An essential part of a healthy lifestyle is keeping your weight within the range considered normal for your height, build and age. However, sometimes you just can't lose the weight you would like to. Here are a few of the causes.
Is your fat burner working?
Constant yo-yo dieting can upset the metabolism, according to personal trainer Liz Karr. This is why women who have spent much of their adult life "on a diet" are unable to shake the kilos.
"Healthy diet that consists of five or six small meals a day is more effective than eating one or two large meals, alternating with starvation," Liz says. "By depriving the body of food you are slowing down your metabolism. To lose weight, you have to combine a focused exercise programme with a sensible eating plan. It may take longer than crash dieting, but the results are long term."
Still doing the same exercise?
The body is very good at adapting to the exercise routine you always do and, over time, becomes efficient at doing it with less energy. By switching your routine or trying a new activity, you will use more energy.
Weight training is great for toning muscles (which can add muscle mass) and boosting the metabolism, but you also need to include cardiovascular activities. Homeopathic physician and nutritional specialist Dr Brigitte Spitze states that exercise also increases the amount of lean body mass you have. The more lean body mass you have, the higher your metabolic rate, so you burn fat easier.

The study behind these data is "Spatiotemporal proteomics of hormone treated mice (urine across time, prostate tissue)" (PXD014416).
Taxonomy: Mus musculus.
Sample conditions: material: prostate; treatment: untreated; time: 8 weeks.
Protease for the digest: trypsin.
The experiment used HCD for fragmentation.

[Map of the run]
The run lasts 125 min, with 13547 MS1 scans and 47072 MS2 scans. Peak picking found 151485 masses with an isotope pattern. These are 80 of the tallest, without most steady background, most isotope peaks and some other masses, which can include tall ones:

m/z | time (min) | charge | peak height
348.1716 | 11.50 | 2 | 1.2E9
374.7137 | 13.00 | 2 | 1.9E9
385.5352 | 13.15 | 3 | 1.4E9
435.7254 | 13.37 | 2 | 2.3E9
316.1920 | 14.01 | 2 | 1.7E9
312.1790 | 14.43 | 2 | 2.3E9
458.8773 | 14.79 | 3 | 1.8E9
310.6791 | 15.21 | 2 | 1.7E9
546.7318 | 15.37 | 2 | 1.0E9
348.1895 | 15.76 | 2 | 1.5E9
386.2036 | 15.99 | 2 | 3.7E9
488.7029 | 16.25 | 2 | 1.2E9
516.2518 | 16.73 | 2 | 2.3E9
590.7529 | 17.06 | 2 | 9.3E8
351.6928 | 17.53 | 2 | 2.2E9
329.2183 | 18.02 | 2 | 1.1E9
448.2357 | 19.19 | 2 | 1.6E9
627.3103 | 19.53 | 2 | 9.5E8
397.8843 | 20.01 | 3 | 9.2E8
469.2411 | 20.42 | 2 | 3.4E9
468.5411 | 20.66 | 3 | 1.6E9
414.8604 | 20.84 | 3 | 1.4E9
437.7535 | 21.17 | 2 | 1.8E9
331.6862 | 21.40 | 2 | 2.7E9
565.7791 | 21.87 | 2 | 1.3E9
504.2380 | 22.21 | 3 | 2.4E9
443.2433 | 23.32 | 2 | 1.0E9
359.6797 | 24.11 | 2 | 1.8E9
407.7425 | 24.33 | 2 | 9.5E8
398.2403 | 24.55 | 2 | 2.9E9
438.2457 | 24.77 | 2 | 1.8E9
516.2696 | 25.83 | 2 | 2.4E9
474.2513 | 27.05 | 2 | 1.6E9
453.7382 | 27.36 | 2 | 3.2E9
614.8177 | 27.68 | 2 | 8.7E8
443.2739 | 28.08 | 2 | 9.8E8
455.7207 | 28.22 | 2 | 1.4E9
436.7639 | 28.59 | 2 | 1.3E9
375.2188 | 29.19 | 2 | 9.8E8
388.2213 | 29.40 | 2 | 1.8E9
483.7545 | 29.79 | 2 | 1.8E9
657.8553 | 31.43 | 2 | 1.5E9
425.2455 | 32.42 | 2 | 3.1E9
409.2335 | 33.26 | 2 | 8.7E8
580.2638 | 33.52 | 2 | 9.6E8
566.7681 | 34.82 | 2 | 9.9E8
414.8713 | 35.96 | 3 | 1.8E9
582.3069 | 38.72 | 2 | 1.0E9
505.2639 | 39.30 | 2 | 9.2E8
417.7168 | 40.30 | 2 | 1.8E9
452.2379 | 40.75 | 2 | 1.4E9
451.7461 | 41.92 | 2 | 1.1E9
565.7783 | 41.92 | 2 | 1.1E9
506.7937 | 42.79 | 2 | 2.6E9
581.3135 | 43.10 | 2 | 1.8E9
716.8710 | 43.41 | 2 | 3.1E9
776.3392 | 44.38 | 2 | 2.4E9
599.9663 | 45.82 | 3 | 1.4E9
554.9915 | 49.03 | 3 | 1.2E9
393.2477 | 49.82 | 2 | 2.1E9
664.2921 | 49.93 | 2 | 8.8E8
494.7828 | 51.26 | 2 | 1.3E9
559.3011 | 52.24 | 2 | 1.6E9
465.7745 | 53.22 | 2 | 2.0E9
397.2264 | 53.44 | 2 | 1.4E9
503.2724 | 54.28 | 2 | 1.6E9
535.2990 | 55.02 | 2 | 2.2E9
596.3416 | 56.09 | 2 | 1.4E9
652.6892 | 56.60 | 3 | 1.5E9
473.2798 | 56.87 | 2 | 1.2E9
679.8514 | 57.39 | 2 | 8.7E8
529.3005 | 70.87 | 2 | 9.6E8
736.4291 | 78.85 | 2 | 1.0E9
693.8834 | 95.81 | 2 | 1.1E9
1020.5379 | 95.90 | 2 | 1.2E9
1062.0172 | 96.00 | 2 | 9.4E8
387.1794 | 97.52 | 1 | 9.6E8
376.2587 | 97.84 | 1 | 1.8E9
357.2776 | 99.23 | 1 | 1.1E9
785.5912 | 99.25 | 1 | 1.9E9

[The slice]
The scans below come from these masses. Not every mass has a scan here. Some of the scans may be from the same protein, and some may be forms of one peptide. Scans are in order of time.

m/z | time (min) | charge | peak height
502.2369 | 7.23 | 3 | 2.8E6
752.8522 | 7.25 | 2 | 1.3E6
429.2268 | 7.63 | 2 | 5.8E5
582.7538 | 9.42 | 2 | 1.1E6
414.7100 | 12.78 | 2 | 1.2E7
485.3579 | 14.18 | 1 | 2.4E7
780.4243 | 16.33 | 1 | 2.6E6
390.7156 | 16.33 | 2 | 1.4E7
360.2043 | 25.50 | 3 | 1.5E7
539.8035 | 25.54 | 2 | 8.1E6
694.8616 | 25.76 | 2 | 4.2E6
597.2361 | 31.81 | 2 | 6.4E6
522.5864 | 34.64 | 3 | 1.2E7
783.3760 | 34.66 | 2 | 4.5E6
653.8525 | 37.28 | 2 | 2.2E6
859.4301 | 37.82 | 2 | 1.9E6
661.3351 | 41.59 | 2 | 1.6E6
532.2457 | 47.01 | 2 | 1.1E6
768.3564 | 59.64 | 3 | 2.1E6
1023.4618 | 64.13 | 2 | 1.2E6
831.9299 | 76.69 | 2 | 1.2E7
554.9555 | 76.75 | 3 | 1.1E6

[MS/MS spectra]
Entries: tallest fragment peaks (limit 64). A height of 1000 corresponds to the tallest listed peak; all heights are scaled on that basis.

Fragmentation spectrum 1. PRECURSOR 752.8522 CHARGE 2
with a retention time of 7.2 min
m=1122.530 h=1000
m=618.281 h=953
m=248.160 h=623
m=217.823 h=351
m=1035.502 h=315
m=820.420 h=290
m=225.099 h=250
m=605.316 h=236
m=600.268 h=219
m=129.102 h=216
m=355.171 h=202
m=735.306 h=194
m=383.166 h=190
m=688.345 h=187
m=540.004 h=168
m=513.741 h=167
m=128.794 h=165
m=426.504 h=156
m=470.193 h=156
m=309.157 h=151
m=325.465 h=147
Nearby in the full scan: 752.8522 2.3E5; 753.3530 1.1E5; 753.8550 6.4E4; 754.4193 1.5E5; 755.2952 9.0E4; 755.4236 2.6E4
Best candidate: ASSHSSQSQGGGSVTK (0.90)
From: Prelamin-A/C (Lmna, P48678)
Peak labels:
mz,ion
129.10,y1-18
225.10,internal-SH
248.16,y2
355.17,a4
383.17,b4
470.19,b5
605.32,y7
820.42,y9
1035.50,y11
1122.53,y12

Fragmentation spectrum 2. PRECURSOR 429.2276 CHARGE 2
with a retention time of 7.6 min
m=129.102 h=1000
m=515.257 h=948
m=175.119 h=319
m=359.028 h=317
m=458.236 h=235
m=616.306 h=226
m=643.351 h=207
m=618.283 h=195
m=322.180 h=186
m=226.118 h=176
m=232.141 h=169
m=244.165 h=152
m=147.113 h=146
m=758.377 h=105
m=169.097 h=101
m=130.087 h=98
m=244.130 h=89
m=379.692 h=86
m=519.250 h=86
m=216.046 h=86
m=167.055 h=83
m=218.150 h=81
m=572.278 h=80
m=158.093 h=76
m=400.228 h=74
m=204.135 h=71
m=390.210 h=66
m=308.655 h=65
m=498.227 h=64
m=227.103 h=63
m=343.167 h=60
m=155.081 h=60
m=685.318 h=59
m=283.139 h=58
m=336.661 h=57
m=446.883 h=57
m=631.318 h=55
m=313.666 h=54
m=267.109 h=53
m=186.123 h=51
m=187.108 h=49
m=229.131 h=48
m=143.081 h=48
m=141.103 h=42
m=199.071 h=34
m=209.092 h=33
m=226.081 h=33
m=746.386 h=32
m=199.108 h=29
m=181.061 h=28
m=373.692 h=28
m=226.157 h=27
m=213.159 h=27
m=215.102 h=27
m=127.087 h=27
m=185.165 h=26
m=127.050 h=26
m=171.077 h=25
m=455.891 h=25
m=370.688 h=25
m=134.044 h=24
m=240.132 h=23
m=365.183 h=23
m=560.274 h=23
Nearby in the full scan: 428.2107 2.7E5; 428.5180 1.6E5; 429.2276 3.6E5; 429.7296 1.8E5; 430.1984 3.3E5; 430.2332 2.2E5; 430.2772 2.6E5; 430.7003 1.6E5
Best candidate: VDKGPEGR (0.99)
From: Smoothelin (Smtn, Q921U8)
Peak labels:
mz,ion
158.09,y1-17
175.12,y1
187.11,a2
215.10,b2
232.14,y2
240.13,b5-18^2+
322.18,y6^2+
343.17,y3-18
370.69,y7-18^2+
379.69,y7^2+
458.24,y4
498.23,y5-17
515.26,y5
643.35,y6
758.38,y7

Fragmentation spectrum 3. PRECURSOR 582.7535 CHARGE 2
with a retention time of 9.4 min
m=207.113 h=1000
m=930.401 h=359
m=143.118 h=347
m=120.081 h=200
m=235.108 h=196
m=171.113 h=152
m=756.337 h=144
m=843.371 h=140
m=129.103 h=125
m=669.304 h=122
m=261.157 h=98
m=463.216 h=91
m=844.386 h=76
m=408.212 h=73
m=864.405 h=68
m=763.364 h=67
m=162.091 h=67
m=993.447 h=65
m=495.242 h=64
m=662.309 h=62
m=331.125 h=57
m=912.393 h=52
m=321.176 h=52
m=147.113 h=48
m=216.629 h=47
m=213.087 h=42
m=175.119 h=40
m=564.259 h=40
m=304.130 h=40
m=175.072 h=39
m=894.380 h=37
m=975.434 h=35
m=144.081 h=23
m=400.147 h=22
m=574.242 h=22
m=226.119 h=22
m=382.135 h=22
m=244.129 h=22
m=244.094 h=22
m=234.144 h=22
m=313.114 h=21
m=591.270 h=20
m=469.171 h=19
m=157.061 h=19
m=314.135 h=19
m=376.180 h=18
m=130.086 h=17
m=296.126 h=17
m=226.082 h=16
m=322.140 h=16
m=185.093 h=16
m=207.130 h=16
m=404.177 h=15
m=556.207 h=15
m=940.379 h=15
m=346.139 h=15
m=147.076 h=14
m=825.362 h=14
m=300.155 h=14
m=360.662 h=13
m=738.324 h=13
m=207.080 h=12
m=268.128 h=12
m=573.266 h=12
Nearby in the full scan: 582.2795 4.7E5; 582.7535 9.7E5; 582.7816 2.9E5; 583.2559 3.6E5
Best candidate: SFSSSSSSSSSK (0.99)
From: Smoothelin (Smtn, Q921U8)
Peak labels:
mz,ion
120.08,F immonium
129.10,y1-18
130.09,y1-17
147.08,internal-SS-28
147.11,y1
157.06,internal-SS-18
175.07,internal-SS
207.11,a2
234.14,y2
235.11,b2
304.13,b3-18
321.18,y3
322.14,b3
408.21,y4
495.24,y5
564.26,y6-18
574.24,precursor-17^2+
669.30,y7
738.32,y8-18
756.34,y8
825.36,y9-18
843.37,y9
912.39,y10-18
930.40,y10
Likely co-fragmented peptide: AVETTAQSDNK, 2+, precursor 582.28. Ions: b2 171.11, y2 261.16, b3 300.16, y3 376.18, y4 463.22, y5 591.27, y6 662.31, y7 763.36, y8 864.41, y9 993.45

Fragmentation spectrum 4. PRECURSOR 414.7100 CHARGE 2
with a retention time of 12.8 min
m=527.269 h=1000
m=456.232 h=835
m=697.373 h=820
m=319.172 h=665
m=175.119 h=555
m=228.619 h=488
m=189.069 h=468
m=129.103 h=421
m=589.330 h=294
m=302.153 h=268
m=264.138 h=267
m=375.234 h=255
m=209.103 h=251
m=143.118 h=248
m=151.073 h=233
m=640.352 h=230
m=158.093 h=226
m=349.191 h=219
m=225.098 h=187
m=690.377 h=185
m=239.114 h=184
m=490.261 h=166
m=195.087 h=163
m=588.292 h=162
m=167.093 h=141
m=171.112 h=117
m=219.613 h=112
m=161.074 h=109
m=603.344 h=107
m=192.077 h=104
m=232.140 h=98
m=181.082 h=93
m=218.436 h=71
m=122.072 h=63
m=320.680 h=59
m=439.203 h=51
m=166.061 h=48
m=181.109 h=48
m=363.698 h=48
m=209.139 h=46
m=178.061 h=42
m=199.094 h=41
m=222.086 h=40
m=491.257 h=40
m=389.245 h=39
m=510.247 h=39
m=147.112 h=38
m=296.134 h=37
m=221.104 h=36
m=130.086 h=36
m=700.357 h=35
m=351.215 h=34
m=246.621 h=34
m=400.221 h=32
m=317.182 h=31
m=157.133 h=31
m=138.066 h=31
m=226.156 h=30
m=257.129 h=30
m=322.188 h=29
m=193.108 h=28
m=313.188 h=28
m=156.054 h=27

Salt is not only bad for people who suffer from high blood pressure, which is common in overweight adults, but it also causes water retention. Commercial, ready-made sauces and salad dressings contain a lot of salt, as do canned foods. Carbonated cool drinks, even the diet ones, make water retention worse for some people. Watermelon is great for reducing water retention, as is (believe it or not)water itself.
Food intolerance is a very important factor in weight retention, according to Dr Brigitte Spitze. "The most common food intolerance is to wheat," she says. "In my practice, many women who have been overweight for years, struggling to lose weight even on a well-balanced, low-kilojoule diet, have two problems: lowered metabolic rate and a food intolerance; usually to wheat."
Wheat contains gluten, which irritates the digestive system. Wheat is also one of the foods we eat most often: muesli, bran flakes, bread, pies, hamburgers, pizzas and instant noodles all contain wheat.
According to Brigitte, symptoms of wheat intolerance include digestive difficulties, constipation, bloating, flatulence, nausea, fatigue, cramps, depression, mood swings and food cravings. She recommends avoiding wheat completely for three weeks to see whether any of the symptoms improve and weight-loss occurs. The rule of thumb is: anything made from flour contains wheat.
So don't lose heart, bear these facts in mind and re-assess your weight loss regime accordingly.